What I learned through 10 consecutive days of writing

So I’m officially 10 days into my 30-day writing challenge, and I wanted to take today to do some reflection and share what I’ve learned so far. Each of these lessons can probably be turned into a full article, but I wanted to share them all in one place

1. Routines don’t stifle the creative process, they enable it.

Contrary to what I used to believe, forcing myself into a routine has made me more creative and more productive. Since I know that I have to write something every day, I think all day long about what I should write about. It’s as if I’ve switched my brain’s idle state to focus on this, rather than whatever useless information I used to focus on.

2. Remove every obstacle in the way.

This challenge has made me focus on exactly what part of the writing/publishing process is hard for me. Because I wasn’t doing it that often, I didn’t realize how difficult it actually is to publish an article on Hacking UI.

For one, the Wordpress editor is not conducive to writing posts, so I need to write in some other application and then copy and past the finished text in. However, the pasted text usually has a few issues that need to be fixed. Also, our design is centered around a beautiful, gigantic featured image for each post. That means that I can’t publish before I find a good image or ask Sagi to create one for me.

In order to remove these obstacles I’ve been publishing mostly on Medium. I can write directly in Medium, since the editor is so easy to use. Also I can publish a post without any image at all. This really speeds up my process, and I can always add the posts that I want to Hacking UI later.

3. Don’t start writing without a clear vision for the entire post

I have an excellent 7-step process that I use for writing articles. However sometimes, usually when it’s well past 2 in the morning and I still haven’t finished the day’s article, I try to take shortcuts. If I try to start writing the article before I’ve written bullets and set up some form of an outline, it always comes back to bite me in the ass. It ends up taking longer than usual to write, and it usually leads to a much weaker article.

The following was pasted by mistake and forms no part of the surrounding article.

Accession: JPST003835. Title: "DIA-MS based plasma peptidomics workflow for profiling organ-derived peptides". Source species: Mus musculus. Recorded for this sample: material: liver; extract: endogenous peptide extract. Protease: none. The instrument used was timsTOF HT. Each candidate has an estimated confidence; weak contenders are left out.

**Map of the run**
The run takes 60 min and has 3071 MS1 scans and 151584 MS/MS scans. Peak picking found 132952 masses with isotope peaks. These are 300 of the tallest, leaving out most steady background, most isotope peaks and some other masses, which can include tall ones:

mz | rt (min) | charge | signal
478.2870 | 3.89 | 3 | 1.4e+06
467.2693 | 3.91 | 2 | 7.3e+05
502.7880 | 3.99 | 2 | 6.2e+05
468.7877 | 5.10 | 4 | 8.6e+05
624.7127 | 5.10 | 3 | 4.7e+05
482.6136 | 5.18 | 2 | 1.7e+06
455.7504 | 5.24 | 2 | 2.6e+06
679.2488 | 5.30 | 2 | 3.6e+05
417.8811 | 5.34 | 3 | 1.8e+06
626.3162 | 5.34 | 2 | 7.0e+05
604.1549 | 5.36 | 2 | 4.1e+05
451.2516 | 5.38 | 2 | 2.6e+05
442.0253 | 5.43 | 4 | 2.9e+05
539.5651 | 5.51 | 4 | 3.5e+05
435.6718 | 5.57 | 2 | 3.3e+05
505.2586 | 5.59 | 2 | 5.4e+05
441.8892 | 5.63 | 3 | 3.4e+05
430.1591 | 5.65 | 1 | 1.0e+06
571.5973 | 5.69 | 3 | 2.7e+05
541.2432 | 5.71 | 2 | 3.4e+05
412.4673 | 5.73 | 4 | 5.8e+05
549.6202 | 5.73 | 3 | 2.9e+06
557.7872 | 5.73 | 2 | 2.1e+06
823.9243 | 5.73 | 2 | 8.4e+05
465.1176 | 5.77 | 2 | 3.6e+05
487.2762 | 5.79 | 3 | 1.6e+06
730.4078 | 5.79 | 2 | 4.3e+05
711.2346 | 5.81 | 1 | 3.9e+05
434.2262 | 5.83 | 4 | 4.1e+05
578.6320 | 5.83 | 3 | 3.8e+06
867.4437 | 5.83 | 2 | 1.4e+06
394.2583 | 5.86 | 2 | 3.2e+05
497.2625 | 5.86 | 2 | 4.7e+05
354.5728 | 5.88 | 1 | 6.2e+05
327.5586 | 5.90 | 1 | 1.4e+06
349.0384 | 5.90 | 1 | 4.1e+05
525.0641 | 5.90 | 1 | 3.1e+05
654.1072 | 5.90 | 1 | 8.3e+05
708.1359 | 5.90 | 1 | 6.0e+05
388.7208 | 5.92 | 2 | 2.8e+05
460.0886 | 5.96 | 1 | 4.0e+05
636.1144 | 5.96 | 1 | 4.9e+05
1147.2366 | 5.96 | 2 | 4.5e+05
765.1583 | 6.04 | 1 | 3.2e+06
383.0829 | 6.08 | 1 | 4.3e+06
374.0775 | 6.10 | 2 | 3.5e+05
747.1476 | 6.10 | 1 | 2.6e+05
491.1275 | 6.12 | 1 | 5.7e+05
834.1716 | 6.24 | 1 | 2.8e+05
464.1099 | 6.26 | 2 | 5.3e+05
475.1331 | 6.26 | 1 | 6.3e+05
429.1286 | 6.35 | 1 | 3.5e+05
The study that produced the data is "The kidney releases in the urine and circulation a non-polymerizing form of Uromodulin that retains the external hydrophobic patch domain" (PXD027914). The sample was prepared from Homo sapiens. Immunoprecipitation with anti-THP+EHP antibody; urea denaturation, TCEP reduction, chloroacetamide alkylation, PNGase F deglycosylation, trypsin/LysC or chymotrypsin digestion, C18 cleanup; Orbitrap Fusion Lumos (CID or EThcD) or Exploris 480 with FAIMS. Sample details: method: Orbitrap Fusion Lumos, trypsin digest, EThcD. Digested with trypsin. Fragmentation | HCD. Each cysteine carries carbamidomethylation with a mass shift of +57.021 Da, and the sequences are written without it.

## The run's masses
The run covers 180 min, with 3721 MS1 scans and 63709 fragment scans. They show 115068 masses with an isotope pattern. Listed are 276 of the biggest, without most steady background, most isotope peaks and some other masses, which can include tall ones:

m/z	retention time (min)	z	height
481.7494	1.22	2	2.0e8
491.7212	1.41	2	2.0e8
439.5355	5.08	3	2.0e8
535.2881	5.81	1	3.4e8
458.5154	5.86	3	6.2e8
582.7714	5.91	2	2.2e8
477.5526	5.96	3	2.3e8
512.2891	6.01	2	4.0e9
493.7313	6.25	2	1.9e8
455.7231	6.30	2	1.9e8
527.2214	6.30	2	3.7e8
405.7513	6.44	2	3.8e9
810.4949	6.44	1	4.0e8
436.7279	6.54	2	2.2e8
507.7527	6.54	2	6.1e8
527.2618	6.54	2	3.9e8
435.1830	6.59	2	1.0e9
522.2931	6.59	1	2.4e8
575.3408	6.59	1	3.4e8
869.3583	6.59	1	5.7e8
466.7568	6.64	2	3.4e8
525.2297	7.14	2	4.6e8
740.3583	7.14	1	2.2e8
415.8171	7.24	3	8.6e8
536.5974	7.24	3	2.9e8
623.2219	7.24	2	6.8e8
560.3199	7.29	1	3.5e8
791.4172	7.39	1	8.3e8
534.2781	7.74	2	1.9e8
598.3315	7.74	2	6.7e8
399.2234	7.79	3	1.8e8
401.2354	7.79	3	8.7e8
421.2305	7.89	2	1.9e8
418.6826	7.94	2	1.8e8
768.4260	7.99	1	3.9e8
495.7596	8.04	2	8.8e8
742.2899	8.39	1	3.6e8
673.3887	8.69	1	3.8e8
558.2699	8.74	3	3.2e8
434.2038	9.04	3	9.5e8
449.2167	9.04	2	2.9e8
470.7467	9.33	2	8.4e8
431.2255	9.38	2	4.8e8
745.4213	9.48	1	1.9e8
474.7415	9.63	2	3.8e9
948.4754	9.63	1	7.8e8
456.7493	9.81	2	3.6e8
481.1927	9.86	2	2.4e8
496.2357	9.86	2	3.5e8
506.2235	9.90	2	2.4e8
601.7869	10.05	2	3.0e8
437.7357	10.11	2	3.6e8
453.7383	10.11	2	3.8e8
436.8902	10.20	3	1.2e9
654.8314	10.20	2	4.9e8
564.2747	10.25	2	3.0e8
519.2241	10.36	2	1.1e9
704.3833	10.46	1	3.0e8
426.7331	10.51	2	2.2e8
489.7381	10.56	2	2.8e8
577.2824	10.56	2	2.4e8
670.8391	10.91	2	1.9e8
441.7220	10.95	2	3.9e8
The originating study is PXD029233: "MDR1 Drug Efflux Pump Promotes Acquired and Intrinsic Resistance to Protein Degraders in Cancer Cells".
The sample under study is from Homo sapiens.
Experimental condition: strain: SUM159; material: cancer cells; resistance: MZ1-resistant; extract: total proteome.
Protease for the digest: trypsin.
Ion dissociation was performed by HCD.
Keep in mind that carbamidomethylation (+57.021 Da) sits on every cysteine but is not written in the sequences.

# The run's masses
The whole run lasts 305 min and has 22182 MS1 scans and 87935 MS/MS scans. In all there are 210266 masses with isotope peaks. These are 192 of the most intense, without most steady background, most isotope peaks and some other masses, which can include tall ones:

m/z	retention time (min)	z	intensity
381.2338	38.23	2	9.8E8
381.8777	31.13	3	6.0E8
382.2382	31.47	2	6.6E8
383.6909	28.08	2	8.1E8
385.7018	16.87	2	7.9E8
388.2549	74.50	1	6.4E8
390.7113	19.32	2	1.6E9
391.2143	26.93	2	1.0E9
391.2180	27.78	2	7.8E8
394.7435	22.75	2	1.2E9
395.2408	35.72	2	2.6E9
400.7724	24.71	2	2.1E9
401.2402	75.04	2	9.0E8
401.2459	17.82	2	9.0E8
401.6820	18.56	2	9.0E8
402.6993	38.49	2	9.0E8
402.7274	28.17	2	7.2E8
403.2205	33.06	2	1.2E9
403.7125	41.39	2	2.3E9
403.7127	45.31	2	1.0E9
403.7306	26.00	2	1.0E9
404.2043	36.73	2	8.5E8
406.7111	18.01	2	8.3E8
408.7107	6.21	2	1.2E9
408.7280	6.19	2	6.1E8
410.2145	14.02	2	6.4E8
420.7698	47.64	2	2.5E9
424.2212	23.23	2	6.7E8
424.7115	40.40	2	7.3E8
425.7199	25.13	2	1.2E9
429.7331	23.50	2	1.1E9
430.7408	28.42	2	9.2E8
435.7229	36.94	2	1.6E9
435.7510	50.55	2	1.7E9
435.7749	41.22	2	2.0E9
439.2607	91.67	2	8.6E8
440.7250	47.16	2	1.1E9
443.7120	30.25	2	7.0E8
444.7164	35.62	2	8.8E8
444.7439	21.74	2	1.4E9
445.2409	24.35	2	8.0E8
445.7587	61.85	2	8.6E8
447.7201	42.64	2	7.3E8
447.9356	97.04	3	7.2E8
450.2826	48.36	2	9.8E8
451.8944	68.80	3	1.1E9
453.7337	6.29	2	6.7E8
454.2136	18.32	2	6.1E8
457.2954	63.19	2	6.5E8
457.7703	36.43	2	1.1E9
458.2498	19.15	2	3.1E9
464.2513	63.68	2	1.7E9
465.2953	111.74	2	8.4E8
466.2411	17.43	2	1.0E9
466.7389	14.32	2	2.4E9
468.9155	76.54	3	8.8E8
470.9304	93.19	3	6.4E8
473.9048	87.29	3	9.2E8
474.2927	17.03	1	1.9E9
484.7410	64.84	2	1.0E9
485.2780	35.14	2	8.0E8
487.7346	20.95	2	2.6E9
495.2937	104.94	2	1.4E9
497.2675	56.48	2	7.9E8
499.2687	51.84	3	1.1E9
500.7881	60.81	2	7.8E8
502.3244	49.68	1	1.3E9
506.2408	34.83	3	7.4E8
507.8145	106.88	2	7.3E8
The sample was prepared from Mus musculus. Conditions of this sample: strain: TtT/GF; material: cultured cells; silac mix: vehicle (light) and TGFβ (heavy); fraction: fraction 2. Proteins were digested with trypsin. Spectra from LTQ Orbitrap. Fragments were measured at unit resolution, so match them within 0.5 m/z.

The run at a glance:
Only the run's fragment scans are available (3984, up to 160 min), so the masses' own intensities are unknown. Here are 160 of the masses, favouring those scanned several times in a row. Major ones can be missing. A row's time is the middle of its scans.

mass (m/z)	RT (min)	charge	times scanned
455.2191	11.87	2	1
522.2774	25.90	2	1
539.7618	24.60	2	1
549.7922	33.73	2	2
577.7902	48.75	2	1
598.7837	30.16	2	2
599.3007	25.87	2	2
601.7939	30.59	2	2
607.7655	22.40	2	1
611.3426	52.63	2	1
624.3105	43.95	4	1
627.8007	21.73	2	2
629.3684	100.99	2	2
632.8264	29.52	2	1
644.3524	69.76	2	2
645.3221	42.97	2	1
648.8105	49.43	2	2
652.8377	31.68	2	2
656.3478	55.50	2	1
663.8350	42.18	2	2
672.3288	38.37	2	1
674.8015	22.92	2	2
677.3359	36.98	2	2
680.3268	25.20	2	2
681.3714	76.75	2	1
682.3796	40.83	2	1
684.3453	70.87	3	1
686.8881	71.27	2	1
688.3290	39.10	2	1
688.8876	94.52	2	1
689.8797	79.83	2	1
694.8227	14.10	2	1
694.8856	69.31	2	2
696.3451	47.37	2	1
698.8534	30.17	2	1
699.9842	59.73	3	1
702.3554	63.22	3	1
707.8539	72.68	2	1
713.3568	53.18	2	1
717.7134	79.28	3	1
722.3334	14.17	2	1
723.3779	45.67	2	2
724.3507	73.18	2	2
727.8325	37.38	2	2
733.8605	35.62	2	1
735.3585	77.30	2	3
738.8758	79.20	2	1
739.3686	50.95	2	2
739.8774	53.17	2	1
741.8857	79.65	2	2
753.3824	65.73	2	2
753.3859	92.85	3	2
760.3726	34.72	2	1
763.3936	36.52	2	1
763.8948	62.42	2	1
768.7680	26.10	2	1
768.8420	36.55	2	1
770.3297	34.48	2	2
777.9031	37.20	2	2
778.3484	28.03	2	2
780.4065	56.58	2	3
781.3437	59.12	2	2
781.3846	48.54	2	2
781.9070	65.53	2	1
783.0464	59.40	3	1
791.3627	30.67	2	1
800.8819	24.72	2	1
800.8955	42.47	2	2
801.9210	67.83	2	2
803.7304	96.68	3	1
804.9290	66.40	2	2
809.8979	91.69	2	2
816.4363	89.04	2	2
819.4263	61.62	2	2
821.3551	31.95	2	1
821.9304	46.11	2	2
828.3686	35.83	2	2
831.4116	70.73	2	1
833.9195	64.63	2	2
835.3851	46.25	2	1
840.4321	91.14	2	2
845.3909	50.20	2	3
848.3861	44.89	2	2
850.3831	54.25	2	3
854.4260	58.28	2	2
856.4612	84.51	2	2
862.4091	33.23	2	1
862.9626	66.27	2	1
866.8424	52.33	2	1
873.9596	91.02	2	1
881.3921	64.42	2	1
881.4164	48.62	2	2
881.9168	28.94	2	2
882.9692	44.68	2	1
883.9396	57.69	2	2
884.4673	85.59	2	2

4. Creating something every day feels good

I get a nice little serotonin boost every time I hit that publish button. Seeing my work go live every day makes me feel like I’ve achieved something. A lot of times I’m working on projects that take multiple days, or weeks to complete and it’s hard to see the progress or achievements every day. Publishing something is much more obvious and allows me to give myself a pat on the back every day.

5. Some writing should just be thrown away.

My goal is to force myself to publish every day, because in the past I wasn’t publishing enough. I would get afraid that my article wasn’t good enough, or I would just be such a perfectionist that it would never be complete. However now that I’m publishing every day, I don’t have that problem any more.

Instead I realize that sometimes I write something and it’s just not very focused, or it’s not going to be helpful to others. I think that’s OK and that it should be a natural part of the writing process. I should plan for these misfires, and just trash them. I think that after this challenge is over I’d like to write five days a week (the weekends are killing me), but will probably only end up publishing two or three articles per week.

6. I don’t feel pressure for each post to succeed

Since I know that there will be another one tomorrow, I know that I can just write whatever I want today. Whether or not the post goes viral is irrelevant to me, and makes each post significantly less stressful.


We’re hosting a free webinar on how to build your personal brand as designer on Thursday, October 13. If you’re interested in learning more about getting yourself out there and how to start writing, sign up!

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